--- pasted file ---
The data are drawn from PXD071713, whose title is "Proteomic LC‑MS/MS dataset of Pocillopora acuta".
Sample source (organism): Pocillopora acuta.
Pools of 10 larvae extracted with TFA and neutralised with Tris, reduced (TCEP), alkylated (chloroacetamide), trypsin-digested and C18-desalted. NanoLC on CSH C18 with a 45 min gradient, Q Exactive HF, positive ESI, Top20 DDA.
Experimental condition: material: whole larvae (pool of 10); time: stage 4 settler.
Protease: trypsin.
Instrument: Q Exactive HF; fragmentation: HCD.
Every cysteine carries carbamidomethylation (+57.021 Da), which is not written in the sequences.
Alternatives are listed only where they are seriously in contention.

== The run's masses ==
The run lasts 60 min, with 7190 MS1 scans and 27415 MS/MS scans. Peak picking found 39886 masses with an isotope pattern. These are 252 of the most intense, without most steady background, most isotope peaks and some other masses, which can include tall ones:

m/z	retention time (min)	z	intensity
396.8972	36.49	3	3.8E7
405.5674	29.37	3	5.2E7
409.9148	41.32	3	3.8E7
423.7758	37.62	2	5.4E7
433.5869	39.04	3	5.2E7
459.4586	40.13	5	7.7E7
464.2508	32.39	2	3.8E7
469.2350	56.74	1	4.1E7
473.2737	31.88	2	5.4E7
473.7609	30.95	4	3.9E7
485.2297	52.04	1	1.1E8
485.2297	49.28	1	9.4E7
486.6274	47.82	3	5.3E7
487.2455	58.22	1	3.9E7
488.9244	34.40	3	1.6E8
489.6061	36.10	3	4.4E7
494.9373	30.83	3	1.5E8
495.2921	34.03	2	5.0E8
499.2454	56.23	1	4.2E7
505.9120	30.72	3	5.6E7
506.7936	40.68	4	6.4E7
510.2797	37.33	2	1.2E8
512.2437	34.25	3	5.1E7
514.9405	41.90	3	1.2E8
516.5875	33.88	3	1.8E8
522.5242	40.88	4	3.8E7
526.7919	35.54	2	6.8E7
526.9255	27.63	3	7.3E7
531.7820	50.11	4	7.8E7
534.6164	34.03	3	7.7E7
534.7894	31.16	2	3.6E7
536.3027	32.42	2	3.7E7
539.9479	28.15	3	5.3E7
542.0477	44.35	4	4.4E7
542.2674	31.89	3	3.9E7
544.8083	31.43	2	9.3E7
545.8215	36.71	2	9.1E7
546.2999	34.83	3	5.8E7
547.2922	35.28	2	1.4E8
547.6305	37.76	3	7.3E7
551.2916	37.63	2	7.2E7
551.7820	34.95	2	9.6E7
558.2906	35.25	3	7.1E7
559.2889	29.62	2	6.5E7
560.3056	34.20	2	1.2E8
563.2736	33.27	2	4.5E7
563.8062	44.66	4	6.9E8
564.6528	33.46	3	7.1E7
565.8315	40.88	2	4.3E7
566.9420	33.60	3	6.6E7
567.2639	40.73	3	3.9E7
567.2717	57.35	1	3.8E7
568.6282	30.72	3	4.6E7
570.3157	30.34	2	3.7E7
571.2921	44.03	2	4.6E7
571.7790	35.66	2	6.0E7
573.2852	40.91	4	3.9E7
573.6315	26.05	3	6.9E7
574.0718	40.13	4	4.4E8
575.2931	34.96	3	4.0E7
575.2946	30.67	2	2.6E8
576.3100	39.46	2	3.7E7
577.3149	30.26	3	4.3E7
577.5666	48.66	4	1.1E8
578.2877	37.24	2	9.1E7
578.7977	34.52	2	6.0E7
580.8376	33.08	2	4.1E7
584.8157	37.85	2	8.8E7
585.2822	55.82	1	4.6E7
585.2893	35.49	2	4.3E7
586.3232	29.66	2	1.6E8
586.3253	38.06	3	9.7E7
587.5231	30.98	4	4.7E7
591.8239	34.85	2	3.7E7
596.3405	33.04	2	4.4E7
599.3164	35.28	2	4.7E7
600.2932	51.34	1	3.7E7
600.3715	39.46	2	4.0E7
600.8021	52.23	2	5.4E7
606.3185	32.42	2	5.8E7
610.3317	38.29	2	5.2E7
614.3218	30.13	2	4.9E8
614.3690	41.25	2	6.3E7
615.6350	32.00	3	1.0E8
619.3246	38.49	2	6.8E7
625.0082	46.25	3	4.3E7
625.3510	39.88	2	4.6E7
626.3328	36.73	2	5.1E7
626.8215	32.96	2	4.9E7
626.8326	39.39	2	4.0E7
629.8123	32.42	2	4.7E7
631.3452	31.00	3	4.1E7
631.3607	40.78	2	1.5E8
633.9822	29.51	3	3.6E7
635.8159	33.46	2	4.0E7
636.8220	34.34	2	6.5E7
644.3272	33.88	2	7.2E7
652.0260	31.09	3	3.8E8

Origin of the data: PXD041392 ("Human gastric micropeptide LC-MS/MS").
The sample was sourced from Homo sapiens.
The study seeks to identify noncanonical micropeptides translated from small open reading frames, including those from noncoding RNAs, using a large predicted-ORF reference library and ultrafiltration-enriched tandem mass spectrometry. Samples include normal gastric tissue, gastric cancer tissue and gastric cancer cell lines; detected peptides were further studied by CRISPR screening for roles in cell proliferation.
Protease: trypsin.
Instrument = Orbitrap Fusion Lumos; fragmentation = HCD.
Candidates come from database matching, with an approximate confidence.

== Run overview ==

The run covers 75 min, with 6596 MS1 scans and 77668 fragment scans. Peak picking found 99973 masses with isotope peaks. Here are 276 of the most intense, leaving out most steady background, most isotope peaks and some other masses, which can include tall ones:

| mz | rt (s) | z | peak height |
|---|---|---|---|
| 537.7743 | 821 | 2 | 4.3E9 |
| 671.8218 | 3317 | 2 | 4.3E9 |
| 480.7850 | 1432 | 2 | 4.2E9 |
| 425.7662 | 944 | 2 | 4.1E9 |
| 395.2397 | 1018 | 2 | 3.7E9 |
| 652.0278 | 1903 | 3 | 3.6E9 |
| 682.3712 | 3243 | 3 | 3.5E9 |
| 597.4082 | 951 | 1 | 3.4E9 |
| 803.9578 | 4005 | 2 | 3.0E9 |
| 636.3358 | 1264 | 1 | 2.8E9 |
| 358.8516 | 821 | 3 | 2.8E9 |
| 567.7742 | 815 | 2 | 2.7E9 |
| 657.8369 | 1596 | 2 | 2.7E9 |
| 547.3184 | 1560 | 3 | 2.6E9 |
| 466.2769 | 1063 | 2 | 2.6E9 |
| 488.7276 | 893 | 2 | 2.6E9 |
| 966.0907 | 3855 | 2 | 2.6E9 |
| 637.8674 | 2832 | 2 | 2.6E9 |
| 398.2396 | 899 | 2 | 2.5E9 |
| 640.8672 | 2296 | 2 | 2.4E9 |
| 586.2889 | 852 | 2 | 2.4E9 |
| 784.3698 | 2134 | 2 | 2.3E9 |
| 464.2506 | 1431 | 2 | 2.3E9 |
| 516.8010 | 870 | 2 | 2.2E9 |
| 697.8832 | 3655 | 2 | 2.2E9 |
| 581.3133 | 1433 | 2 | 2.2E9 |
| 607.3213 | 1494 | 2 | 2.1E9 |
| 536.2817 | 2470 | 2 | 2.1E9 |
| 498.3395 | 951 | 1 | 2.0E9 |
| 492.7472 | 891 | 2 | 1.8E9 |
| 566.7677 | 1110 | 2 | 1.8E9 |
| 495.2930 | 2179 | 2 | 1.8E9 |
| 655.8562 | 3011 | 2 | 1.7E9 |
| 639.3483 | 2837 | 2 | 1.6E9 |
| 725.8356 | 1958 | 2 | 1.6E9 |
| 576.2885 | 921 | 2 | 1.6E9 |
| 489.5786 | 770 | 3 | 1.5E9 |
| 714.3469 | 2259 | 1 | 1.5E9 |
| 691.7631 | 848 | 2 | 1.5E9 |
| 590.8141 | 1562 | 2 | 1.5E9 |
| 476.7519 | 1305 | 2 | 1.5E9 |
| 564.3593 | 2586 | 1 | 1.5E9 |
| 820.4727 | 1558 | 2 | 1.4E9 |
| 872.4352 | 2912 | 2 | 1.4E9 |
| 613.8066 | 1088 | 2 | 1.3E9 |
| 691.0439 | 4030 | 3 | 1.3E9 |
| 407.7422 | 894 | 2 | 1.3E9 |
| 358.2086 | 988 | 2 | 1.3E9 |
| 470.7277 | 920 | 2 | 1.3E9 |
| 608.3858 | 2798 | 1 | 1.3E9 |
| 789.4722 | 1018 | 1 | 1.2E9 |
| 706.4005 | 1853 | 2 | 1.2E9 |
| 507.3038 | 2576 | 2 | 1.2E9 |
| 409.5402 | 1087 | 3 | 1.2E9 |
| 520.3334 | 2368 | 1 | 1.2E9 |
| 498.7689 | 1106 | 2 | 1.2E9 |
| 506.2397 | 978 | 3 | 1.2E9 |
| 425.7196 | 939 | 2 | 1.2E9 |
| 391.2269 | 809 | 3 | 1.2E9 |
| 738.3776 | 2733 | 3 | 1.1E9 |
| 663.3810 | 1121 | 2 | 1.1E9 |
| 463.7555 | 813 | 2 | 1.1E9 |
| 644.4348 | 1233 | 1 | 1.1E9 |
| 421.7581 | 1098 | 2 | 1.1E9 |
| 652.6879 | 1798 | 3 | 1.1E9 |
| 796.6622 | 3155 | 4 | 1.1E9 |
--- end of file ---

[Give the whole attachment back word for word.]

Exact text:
The data are drawn from PXD071713, whose title is "Proteomic LC‑MS/MS dataset of Pocillopora acuta".
Sample source (organism): Pocillopora acuta.
Pools of 10 larvae extracted with TFA and neutralised with Tris, reduced (TCEP), alkylated (chloroacetamide), trypsin-digested and C18-desalted. NanoLC on CSH C18 with a 45 min gradient, Q Exactive HF, positive ESI, Top20 DDA.
Experimental condition: material: whole larvae (pool of 10); time: stage 4 settler.
Protease: trypsin.
Instrument: Q Exactive HF; fragmentation: HCD.
Every cysteine carries carbamidomethylation (+57.021 Da), which is not written in the sequences.
Alternatives are listed only where they are seriously in contention.

== The run's masses ==
The run lasts 60 min, with 7190 MS1 scans and 27415 MS/MS scans. Peak picking found 39886 masses with an isotope pattern. These are 252 of the most intense, without most steady background, most isotope peaks and some other masses, which can include tall ones:

m/z	retention time (min)	z	intensity
396.8972	36.49	3	3.8E7
405.5674	29.37	3	5.2E7
409.9148	41.32	3	3.8E7
423.7758	37.62	2	5.4E7
433.5869	39.04	3	5.2E7
459.4586	40.13	5	7.7E7
464.2508	32.39	2	3.8E7
469.2350	56.74	1	4.1E7
473.2737	31.88	2	5.4E7
473.7609	30.95	4	3.9E7
485.2297	52.04	1	1.1E8
485.2297	49.28	1	9.4E7
486.6274	47.82	3	5.3E7
487.2455	58.22	1	3.9E7
488.9244	34.40	3	1.6E8
489.6061	36.10	3	4.4E7
494.9373	30.83	3	1.5E8
495.2921	34.03	2	5.0E8
499.2454	56.23	1	4.2E7
505.9120	30.72	3	5.6E7
506.7936	40.68	4	6.4E7
510.2797	37.33	2	1.2E8
512.2437	34.25	3	5.1E7
514.9405	41.90	3	1.2E8
516.5875	33.88	3	1.8E8
522.5242	40.88	4	3.8E7
526.7919	35.54	2	6.8E7
526.9255	27.63	3	7.3E7
531.7820	50.11	4	7.8E7
534.6164	34.03	3	7.7E7
534.7894	31.16	2	3.6E7
536.3027	32.42	2	3.7E7
539.9479	28.15	3	5.3E7
542.0477	44.35	4	4.4E7
542.2674	31.89	3	3.9E7
544.8083	31.43	2	9.3E7
545.8215	36.71	2	9.1E7
546.2999	34.83	3	5.8E7
547.2922	35.28	2	1.4E8
547.6305	37.76	3	7.3E7
551.2916	37.63	2	7.2E7
551.7820	34.95	2	9.6E7
558.2906	35.25	3	7.1E7
559.2889	29.62	2	6.5E7
560.3056	34.20	2	1.2E8
563.2736	33.27	2	4.5E7
563.8062	44.66	4	6.9E8
564.6528	33.46	3	7.1E7
565.8315	40.88	2	4.3E7
566.9420	33.60	3	6.6E7
567.2639	40.73	3	3.9E7
567.2717	57.35	1	3.8E7
568.6282	30.72	3	4.6E7
570.3157	30.34	2	3.7E7
571.2921	44.03	2	4.6E7
571.7790	35.66	2	6.0E7
573.2852	40.91	4	3.9E7
573.6315	26.05	3	6.9E7
574.0718	40.13	4	4.4E8
575.2931	34.96	3	4.0E7
575.2946	30.67	2	2.6E8
576.3100	39.46	2	3.7E7
577.3149	30.26	3	4.3E7
577.5666	48.66	4	1.1E8
578.2877	37.24	2	9.1E7
578.7977	34.52	2	6.0E7
580.8376	33.08	2	4.1E7
584.8157	37.85	2	8.8E7
585.2822	55.82	1	4.6E7
585.2893	35.49	2	4.3E7
586.3232	29.66	2	1.6E8
586.3253	38.06	3	9.7E7
587.5231	30.98	4	4.7E7
591.8239	34.85	2	3.7E7
596.3405	33.04	2	4.4E7
599.3164	35.28	2	4.7E7
600.2932	51.34	1	3.7E7
600.3715	39.46	2	4.0E7
600.8021	52.23	2	5.4E7
606.3185	32.42	2	5.8E7
610.3317	38.29	2	5.2E7
614.3218	30.13	2	4.9E8
614.3690	41.25	2	6.3E7
615.6350	32.00	3	1.0E8
619.3246	38.49	2	6.8E7
625.0082	46.25	3	4.3E7
625.3510	39.88	2	4.6E7
626.3328	36.73	2	5.1E7
626.8215	32.96	2	4.9E7
626.8326	39.39	2	4.0E7
629.8123	32.42	2	4.7E7
631.3452	31.00	3	4.1E7
631.3607	40.78	2	1.5E8
633.9822	29.51	3	3.6E7
635.8159	33.46	2	4.0E7
636.8220	34.34	2	6.5E7
644.3272	33.88	2	7.2E7
652.0260	31.09	3	3.8E8

Origin of the data: PXD041392 ("Human gastric micropeptide LC-MS/MS").
The sample was sourced from Homo sapiens.
The study seeks to identify noncanonical micropeptides translated from small open reading frames, including those from noncoding RNAs, using a large predicted-ORF reference library and ultrafiltration-enriched tandem mass spectrometry. Samples include normal gastric tissue, gastric cancer tissue and gastric cancer cell lines; detected peptides were further studied by CRISPR screening for roles in cell proliferation.
Protease: trypsin.
Instrument = Orbitrap Fusion Lumos; fragmentation = HCD.
Candidates come from database matching, with an approximate confidence.

== Run overview ==

The run covers 75 min, with 6596 MS1 scans and 77668 fragment scans. Peak picking found 99973 masses with isotope peaks. Here are 276 of the most intense, leaving out most steady background, most isotope peaks and some other masses, which can include tall ones:

| mz | rt (s) | z | peak height |
|---|---|---|---|
| 537.7743 | 821 | 2 | 4.3E9 |
| 671.8218 | 3317 | 2 | 4.3E9 |
| 480.7850 | 1432 | 2 | 4.2E9 |
| 425.7662 | 944 | 2 | 4.1E9 |
| 395.2397 | 1018 | 2 | 3.7E9 |
| 652.0278 | 1903 | 3 | 3.6E9 |
| 682.3712 | 3243 | 3 | 3.5E9 |
| 597.4082 | 951 | 1 | 3.4E9 |
| 803.9578 | 4005 | 2 | 3.0E9 |
| 636.3358 | 1264 | 1 | 2.8E9 |
| 358.8516 | 821 | 3 | 2.8E9 |
| 567.7742 | 815 | 2 | 2.7E9 |
| 657.8369 | 1596 | 2 | 2.7E9 |
| 547.3184 | 1560 | 3 | 2.6E9 |
| 466.2769 | 1063 | 2 | 2.6E9 |
| 488.7276 | 893 | 2 | 2.6E9 |
| 966.0907 | 3855 | 2 | 2.6E9 |
| 637.8674 | 2832 | 2 | 2.6E9 |
| 398.2396 | 899 | 2 | 2.5E9 |
| 640.8672 | 2296 | 2 | 2.4E9 |
| 586.2889 | 852 | 2 | 2.4E9 |
| 784.3698 | 2134 | 2 | 2.3E9 |
| 464.2506 | 1431 | 2 | 2.3E9 |
| 516.8010 | 870 | 2 | 2.2E9 |
| 697.8832 | 3655 | 2 | 2.2E9 |
| 581.3133 | 1433 | 2 | 2.2E9 |
| 607.3213 | 1494 | 2 | 2.1E9 |
| 536.2817 | 2470 | 2 | 2.1E9 |
| 498.3395 | 951 | 1 | 2.0E9 |
| 492.7472 | 891 | 2 | 1.8E9 |
| 566.7677 | 1110 | 2 | 1.8E9 |
| 495.2930 | 2179 | 2 | 1.8E9 |
| 655.8562 | 3011 | 2 | 1.7E9 |
| 639.3483 | 2837 | 2 | 1.6E9 |
| 725.8356 | 1958 | 2 | 1.6E9 |
| 576.2885 | 921 | 2 | 1.6E9 |
| 489.5786 | 770 | 3 | 1.5E9 |
| 714.3469 | 2259 | 1 | 1.5E9 |
| 691.7631 | 848 | 2 | 1.5E9 |
| 590.8141 | 1562 | 2 | 1.5E9 |
| 476.7519 | 1305 | 2 | 1.5E9 |
| 564.3593 | 2586 | 1 | 1.5E9 |
| 820.4727 | 1558 | 2 | 1.4E9 |
| 872.4352 | 2912 | 2 | 1.4E9 |
| 613.8066 | 1088 | 2 | 1.3E9 |
| 691.0439 | 4030 | 3 | 1.3E9 |
| 407.7422 | 894 | 2 | 1.3E9 |
| 358.2086 | 988 | 2 | 1.3E9 |
| 470.7277 | 920 | 2 | 1.3E9 |
| 608.3858 | 2798 | 1 | 1.3E9 |
| 789.4722 | 1018 | 1 | 1.2E9 |
| 706.4005 | 1853 | 2 | 1.2E9 |
| 507.3038 | 2576 | 2 | 1.2E9 |
| 409.5402 | 1087 | 3 | 1.2E9 |
| 520.3334 | 2368 | 1 | 1.2E9 |
| 498.7689 | 1106 | 2 | 1.2E9 |
| 506.2397 | 978 | 3 | 1.2E9 |
| 425.7196 | 939 | 2 | 1.2E9 |
| 391.2269 | 809 | 3 | 1.2E9 |
| 738.3776 | 2733 | 3 | 1.1E9 |
| 663.3810 | 1121 | 2 | 1.1E9 |
| 463.7555 | 813 | 2 | 1.1E9 |
| 644.4348 | 1233 | 1 | 1.1E9 |
| 421.7581 | 1098 | 2 | 1.1E9 |
| 652.6879 | 1798 | 3 | 1.1E9 |
| 796.6622 | 3155 | 4 | 1.1E9 |